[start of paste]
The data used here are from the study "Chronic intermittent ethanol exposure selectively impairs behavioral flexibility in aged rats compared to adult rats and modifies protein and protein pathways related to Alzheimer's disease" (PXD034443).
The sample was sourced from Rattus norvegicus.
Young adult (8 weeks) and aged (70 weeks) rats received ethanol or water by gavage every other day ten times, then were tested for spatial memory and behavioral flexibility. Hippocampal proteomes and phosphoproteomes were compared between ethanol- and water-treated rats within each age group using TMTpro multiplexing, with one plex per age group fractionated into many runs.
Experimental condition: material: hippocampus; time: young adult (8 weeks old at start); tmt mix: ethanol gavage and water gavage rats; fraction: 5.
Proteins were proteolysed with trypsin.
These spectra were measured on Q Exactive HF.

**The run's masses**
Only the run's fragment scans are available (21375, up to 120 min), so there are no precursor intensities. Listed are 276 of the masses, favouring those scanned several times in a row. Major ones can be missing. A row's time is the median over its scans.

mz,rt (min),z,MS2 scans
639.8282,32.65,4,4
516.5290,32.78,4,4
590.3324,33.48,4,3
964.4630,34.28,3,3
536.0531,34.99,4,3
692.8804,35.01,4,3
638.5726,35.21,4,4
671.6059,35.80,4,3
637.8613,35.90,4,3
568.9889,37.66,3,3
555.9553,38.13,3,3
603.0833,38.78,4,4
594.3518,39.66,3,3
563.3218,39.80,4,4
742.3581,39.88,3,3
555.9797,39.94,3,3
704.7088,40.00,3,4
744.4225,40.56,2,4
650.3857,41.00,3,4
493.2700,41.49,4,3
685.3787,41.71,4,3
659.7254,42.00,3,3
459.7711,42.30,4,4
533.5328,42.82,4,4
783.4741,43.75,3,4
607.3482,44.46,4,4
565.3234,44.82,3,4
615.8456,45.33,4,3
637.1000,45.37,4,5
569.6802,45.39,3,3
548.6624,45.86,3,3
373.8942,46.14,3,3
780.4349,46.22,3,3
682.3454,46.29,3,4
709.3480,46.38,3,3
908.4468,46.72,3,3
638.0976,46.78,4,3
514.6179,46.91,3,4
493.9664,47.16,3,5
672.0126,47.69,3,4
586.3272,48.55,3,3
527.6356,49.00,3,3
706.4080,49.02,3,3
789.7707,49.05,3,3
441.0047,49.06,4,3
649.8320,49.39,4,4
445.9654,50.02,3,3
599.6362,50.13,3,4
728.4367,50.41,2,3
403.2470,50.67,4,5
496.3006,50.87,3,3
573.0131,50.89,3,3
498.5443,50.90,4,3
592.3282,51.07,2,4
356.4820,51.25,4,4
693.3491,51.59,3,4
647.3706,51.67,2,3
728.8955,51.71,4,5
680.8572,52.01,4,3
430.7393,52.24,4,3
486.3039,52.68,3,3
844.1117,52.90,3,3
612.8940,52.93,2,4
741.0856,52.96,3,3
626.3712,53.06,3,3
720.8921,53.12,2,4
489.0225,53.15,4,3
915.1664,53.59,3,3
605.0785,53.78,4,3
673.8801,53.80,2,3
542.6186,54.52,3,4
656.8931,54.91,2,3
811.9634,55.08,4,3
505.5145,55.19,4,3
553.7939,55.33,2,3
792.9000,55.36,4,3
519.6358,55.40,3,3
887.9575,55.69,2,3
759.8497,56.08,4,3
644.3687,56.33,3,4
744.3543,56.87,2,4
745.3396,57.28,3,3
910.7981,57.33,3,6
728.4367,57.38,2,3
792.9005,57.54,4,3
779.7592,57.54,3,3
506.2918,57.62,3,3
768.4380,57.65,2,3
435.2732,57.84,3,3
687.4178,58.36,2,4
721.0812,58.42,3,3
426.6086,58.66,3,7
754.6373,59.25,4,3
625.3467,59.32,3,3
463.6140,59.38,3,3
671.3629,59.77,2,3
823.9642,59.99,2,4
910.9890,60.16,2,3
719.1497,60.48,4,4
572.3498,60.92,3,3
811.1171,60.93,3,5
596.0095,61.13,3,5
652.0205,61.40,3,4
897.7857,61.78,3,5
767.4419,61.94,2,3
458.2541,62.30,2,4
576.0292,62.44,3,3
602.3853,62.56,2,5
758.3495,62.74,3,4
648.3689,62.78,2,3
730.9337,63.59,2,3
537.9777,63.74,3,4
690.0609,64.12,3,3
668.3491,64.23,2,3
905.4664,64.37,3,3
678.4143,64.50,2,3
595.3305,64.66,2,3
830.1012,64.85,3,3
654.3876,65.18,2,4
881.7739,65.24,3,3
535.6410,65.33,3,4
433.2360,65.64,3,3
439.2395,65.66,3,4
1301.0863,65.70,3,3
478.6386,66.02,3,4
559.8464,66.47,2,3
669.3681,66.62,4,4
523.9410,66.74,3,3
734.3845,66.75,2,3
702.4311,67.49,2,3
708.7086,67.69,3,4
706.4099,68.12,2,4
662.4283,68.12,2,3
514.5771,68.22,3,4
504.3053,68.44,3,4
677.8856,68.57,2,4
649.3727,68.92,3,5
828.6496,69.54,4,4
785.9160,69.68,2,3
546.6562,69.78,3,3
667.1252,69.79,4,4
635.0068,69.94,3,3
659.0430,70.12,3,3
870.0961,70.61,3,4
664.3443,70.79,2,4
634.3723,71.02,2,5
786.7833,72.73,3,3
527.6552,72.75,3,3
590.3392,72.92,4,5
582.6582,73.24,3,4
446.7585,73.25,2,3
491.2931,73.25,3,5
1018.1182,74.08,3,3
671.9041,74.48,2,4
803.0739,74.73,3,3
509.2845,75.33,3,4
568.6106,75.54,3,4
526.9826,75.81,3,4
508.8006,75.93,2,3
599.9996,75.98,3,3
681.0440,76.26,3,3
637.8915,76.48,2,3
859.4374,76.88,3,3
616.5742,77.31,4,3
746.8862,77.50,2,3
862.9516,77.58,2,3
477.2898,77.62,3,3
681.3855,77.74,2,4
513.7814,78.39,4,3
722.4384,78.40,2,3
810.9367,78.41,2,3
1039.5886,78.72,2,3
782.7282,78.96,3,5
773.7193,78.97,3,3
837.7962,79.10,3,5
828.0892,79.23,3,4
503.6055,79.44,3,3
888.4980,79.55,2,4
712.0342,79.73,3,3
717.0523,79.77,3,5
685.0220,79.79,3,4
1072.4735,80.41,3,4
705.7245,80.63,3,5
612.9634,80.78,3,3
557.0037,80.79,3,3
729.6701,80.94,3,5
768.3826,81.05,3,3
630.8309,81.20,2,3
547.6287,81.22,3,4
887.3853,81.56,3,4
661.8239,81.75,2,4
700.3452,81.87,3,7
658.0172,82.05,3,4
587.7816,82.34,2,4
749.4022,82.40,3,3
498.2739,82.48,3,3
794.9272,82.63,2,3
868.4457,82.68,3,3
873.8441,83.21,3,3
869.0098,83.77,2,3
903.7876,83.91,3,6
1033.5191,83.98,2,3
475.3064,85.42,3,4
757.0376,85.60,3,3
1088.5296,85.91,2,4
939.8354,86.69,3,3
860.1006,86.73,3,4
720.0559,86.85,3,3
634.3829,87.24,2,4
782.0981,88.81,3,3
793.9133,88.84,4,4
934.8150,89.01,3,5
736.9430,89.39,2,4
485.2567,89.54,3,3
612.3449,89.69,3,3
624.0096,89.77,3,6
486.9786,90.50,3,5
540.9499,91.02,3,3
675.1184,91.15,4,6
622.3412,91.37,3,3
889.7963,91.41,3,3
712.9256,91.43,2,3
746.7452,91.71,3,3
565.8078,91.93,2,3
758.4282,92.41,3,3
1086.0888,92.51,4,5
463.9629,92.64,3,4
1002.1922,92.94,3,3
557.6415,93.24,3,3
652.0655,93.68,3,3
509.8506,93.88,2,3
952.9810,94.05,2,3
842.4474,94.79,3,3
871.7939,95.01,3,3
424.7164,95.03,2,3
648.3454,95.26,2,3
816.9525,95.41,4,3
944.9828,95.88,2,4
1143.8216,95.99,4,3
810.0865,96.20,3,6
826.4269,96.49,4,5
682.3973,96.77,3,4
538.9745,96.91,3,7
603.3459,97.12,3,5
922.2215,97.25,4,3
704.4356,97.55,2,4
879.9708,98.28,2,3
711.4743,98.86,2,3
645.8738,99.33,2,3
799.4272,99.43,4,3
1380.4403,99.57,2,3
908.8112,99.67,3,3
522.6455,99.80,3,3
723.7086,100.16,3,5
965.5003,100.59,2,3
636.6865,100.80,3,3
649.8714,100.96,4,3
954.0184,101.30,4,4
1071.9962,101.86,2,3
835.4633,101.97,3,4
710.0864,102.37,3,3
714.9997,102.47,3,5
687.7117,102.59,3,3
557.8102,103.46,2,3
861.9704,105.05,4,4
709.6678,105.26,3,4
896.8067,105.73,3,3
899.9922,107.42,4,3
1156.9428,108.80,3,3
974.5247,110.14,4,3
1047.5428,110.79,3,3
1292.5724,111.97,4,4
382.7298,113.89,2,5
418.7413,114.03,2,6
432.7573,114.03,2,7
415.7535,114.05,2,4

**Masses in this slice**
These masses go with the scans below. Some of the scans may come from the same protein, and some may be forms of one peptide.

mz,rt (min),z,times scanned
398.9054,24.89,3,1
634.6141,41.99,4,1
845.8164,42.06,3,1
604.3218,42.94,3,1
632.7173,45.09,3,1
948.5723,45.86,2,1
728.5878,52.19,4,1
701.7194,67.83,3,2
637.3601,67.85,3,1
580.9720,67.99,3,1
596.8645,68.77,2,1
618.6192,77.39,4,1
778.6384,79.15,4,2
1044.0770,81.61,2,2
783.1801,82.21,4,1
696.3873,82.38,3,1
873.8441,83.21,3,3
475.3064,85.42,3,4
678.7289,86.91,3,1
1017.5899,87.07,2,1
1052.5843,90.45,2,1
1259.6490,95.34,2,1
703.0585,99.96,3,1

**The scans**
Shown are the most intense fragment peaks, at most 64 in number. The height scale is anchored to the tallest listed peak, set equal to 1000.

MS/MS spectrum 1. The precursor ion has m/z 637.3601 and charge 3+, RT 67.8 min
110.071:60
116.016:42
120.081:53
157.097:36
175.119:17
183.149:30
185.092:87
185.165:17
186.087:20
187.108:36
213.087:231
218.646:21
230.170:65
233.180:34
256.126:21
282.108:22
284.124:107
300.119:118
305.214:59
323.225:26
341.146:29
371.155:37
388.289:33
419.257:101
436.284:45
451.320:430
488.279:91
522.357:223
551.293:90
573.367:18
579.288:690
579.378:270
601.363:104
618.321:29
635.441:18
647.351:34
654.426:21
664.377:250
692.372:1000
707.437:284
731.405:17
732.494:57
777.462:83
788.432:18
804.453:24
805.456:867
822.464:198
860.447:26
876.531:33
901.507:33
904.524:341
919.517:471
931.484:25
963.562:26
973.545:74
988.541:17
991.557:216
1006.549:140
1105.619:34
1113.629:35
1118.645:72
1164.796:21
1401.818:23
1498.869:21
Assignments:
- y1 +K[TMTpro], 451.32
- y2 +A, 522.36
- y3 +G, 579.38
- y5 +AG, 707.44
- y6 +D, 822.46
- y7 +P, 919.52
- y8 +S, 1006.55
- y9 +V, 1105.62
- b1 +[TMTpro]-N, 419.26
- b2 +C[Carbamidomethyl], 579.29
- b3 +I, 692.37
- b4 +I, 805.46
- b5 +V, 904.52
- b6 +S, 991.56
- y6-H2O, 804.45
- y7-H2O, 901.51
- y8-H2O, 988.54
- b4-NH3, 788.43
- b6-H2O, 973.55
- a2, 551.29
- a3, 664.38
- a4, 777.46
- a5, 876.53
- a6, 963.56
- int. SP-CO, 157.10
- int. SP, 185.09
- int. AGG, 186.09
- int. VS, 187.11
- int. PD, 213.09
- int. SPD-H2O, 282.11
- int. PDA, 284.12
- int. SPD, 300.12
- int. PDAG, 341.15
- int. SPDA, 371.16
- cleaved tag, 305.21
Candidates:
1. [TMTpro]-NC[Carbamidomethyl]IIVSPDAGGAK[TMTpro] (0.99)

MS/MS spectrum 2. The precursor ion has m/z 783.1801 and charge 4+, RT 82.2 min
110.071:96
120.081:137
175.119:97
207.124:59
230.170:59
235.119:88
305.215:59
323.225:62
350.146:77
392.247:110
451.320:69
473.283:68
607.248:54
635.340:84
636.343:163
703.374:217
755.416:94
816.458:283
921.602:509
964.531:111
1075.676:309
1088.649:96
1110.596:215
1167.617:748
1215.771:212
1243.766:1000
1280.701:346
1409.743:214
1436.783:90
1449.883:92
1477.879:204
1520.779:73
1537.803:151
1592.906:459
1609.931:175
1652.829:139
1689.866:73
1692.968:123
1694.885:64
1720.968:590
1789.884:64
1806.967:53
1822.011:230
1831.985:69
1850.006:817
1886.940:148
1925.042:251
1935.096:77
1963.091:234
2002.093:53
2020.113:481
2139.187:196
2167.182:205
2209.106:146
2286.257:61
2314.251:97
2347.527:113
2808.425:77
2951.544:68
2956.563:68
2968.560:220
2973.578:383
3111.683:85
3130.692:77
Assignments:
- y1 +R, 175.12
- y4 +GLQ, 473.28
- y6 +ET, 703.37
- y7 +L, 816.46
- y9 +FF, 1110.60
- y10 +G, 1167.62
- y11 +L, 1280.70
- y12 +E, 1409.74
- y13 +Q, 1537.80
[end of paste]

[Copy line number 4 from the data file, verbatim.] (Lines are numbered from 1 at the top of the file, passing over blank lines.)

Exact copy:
Experimental condition: material: hippocampus; time: young adult (8 weeks old at start); tmt mix: ethanol gavage and water gavage rats; fraction: 5.